|Publication number||US7896218 B2|
|Application number||US 11/770,328|
|Publication date||Mar 1, 2011|
|Filing date||Jun 28, 2007|
|Priority date||Jun 28, 2007|
|Also published as||CN101332531A, CN101332531B, US8066171, US20090001064|
|Publication number||11770328, 770328, US 7896218 B2, US 7896218B2, US-B2-7896218, US7896218 B2, US7896218B2|
|Inventors||Pornchai Rakpongsiri, Jeerasak Potham|
|Original Assignee||Western Digital Technologies, Inc.|
|Export Citation||BiBTeX, EndNote, RefMan|
|Patent Citations (41), Referenced by (12), Classifications (7), Legal Events (3)|
|External Links: USPTO, USPTO Assignment, Espacenet|
The present invention relates generally to conductive metal ball bonding, and in particular to electrical connection to a magnetic read head by conductive metal ball bonding.
Conductive metal ball bonding is one of the methods used in the electronics industry for electrical connection of conductive leads to electronic devices such as devices fabricated from a wafer (e.g. chips). Typically, the conductive leads and corresponding bond pads on the electronic devices are coated with the same conductive metal as the conductive metal balls used for electrical connection, to facilitate joining of the metal through the addition of energy. Typically, the conductive metal coatings and the conductive metal balls comprise gold, and the added energy comprises ultrasonic waves and/or heating. For example, U.S. Pat. No. 4,925,083 describes a method and apparatus for gold ball bonding.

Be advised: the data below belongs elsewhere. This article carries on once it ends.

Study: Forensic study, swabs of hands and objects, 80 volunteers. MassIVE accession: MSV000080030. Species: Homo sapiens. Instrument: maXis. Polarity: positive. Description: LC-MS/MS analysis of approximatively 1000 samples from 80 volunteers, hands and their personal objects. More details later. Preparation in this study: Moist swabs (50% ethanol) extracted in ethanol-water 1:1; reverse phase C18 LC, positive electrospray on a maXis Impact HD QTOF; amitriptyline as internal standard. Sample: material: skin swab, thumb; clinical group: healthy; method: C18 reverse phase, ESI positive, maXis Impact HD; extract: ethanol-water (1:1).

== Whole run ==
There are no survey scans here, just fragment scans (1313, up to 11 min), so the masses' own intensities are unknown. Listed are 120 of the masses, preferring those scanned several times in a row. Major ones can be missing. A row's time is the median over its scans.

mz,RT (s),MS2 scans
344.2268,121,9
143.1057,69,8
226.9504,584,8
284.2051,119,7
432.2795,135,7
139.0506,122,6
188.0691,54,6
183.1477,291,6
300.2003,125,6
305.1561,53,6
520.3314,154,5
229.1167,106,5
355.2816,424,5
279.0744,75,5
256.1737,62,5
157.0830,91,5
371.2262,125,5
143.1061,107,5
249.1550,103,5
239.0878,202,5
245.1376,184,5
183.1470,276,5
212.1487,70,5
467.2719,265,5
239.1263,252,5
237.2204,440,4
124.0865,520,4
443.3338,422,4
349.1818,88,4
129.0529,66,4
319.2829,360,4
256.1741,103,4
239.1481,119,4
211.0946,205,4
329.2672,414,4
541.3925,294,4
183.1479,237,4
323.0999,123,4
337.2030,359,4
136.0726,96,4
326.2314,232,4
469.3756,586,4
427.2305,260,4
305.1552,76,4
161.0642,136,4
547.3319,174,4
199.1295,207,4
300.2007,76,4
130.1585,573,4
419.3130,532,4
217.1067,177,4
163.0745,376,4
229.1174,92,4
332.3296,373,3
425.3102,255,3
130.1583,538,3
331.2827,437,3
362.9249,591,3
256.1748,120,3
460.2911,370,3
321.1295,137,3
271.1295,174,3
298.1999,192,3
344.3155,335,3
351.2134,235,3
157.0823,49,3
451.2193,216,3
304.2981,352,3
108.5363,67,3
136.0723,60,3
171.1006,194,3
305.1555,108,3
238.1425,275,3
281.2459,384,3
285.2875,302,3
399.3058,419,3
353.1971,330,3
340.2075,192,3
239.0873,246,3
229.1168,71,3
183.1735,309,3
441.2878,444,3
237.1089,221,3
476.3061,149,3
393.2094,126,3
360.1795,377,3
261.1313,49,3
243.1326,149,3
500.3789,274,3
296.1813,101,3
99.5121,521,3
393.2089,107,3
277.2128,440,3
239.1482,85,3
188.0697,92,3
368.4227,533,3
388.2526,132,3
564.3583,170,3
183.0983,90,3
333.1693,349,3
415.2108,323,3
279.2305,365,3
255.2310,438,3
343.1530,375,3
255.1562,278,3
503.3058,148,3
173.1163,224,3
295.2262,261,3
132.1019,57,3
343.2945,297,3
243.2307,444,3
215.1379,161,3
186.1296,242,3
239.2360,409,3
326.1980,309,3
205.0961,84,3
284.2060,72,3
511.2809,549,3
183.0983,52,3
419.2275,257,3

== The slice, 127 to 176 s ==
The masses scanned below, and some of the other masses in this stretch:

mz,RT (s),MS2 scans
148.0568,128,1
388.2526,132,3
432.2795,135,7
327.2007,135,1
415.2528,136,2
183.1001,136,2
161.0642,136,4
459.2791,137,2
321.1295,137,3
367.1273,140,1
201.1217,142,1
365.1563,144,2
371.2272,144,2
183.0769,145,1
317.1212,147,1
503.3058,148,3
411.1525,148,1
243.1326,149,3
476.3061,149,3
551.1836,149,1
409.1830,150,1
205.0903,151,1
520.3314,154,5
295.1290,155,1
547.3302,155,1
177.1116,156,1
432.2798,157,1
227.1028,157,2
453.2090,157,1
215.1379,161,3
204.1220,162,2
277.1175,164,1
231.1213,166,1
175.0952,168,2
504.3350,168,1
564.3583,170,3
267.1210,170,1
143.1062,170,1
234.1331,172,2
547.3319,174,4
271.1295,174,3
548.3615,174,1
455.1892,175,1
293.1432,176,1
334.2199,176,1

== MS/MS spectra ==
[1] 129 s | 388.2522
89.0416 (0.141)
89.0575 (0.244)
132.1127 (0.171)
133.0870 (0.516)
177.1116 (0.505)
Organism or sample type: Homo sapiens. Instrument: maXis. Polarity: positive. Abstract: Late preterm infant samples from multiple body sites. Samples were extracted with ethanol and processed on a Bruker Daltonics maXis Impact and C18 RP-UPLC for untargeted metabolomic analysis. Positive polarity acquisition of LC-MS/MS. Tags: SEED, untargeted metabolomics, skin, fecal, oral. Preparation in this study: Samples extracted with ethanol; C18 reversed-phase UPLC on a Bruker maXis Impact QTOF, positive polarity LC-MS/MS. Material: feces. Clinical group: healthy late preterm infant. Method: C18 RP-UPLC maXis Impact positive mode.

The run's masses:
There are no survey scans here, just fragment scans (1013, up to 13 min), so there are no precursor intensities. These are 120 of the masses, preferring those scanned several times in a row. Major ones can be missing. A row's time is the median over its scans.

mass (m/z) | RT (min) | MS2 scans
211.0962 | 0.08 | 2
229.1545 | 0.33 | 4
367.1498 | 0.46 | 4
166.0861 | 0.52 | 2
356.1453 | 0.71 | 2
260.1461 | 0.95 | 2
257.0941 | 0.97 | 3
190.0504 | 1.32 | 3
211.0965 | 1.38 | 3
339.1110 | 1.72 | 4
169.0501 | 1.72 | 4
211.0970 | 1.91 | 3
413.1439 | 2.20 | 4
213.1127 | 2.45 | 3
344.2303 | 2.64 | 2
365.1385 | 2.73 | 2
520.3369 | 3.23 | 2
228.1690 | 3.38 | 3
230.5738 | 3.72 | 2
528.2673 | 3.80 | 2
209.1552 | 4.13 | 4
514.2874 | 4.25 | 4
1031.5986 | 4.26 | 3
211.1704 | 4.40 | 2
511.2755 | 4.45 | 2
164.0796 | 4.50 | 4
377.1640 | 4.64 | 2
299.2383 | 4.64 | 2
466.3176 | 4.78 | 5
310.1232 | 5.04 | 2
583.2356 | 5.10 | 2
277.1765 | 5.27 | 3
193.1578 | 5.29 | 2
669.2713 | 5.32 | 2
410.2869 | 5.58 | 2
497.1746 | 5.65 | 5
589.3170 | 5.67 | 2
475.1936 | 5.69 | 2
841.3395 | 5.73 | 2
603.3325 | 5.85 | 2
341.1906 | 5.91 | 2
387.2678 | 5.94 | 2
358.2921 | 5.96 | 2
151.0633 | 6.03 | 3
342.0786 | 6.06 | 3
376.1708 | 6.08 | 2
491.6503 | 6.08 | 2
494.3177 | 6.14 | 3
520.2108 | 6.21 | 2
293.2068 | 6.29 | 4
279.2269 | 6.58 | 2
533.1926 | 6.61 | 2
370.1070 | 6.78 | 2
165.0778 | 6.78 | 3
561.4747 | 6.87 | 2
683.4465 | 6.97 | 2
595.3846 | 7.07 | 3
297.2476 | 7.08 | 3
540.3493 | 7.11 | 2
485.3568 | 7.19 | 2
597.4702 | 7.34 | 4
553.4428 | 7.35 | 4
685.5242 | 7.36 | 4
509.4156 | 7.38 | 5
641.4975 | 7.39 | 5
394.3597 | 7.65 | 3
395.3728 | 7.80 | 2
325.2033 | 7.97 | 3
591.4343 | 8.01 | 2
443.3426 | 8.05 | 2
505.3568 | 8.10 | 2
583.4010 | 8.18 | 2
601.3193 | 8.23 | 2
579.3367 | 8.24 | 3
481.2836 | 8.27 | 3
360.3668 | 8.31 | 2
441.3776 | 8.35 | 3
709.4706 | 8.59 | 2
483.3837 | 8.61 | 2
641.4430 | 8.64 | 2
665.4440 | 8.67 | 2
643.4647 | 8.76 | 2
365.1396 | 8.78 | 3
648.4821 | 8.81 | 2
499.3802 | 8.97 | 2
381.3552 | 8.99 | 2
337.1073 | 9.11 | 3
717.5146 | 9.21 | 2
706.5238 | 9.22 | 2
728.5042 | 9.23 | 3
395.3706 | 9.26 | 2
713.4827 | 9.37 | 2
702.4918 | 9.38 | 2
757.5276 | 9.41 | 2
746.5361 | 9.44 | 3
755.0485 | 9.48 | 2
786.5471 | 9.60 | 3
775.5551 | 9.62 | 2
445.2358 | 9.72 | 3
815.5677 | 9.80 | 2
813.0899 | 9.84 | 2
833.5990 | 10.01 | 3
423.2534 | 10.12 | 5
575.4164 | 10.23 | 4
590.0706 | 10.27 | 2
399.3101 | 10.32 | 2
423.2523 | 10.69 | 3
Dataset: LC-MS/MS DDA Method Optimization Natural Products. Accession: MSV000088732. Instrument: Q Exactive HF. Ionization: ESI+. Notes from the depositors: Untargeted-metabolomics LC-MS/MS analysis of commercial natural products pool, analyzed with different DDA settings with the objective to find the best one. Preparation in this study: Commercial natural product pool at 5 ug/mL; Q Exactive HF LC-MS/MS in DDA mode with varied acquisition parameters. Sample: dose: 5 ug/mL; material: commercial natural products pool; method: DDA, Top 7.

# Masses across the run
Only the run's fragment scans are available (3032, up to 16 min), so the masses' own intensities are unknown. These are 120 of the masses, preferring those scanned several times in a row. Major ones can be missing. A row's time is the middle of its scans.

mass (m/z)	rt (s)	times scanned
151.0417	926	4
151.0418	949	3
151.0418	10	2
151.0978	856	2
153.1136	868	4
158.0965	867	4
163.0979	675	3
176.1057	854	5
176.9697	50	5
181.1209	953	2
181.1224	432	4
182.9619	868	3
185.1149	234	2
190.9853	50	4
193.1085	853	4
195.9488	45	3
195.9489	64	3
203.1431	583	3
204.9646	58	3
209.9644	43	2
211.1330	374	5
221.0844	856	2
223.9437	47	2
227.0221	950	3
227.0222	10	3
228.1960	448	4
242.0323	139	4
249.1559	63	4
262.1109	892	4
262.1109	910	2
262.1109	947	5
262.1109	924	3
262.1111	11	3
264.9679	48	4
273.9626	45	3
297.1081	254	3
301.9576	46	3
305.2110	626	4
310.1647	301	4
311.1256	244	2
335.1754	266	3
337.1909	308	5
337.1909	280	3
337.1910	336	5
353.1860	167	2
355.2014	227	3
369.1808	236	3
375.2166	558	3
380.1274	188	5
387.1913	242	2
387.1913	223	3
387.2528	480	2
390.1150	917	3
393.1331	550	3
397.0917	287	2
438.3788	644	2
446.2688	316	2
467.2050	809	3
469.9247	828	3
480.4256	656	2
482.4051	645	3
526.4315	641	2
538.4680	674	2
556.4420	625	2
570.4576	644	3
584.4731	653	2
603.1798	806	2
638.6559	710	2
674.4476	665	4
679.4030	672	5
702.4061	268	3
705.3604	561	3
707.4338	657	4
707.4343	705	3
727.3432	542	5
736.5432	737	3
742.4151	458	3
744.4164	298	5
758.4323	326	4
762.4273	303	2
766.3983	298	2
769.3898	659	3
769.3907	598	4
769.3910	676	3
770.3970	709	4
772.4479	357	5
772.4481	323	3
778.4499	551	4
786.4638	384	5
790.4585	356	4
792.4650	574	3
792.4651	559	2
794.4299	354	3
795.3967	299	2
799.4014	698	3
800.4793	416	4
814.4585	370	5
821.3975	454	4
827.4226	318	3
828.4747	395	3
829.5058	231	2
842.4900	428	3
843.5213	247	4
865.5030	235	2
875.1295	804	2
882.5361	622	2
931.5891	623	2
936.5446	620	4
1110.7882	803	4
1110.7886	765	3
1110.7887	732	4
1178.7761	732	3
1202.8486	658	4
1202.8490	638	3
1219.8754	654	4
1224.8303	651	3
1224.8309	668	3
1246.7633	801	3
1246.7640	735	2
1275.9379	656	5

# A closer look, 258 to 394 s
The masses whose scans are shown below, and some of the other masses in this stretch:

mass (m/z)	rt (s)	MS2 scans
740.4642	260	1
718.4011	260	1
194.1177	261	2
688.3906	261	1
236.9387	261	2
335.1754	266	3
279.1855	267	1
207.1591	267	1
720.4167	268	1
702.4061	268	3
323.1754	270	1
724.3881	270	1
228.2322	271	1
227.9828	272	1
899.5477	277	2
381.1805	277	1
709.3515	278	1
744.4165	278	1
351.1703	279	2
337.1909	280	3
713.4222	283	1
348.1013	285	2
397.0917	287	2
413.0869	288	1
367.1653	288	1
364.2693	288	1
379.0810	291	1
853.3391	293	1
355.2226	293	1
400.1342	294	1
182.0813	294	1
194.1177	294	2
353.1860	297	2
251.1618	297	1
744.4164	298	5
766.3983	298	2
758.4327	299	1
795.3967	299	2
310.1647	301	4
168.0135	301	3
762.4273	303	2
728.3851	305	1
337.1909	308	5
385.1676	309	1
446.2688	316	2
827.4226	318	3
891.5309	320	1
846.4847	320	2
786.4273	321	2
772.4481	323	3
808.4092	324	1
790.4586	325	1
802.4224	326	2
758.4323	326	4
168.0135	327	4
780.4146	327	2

One of the applications for gold ball bonding (GBB) is the fabrication of head-gimbal assemblies (HGAs) for hard disk drives. HGAs include heads for reading and writing data from and to a disk. In magnetic recording applications, the head typically includes a slider and a magnetic transducer that comprises a writer and a read element. The slider is cut from a ceramic wafer (typically AlTiC) upon which the magnetic transducer is fabricated by photolithographic and vacuum deposition and etching techniques. In optical and magneto-optical recording applications, the head may include a mirror and an objective lens for focusing laser light on to an adjacent disk surface. During operation, an “air bearing surface” (ABS) of the slider is separated from the disk by a thin gas lubrication film that is typically referred to as an “air bearing.”
The suspension assembly of an HGA constrains the motion of the head along or about certain axes, while being compliant to motion of the head along or about other axes. For example, the suspension assembly includes a load beam that extends from a bend region that permits motion towards and away from the disk, while preloading the head against the disk and constraining translation parallel to the surface of the disk. Also for example, the suspension assembly includes a dimple about which the head may pivot, but which constrains translation between the head and the load beam. Also for example, the suspension assembly includes a gimbal to which the head is bonded, the gimbal being compliant to pitch and roll motions of the head but constraining yaw motions of the head.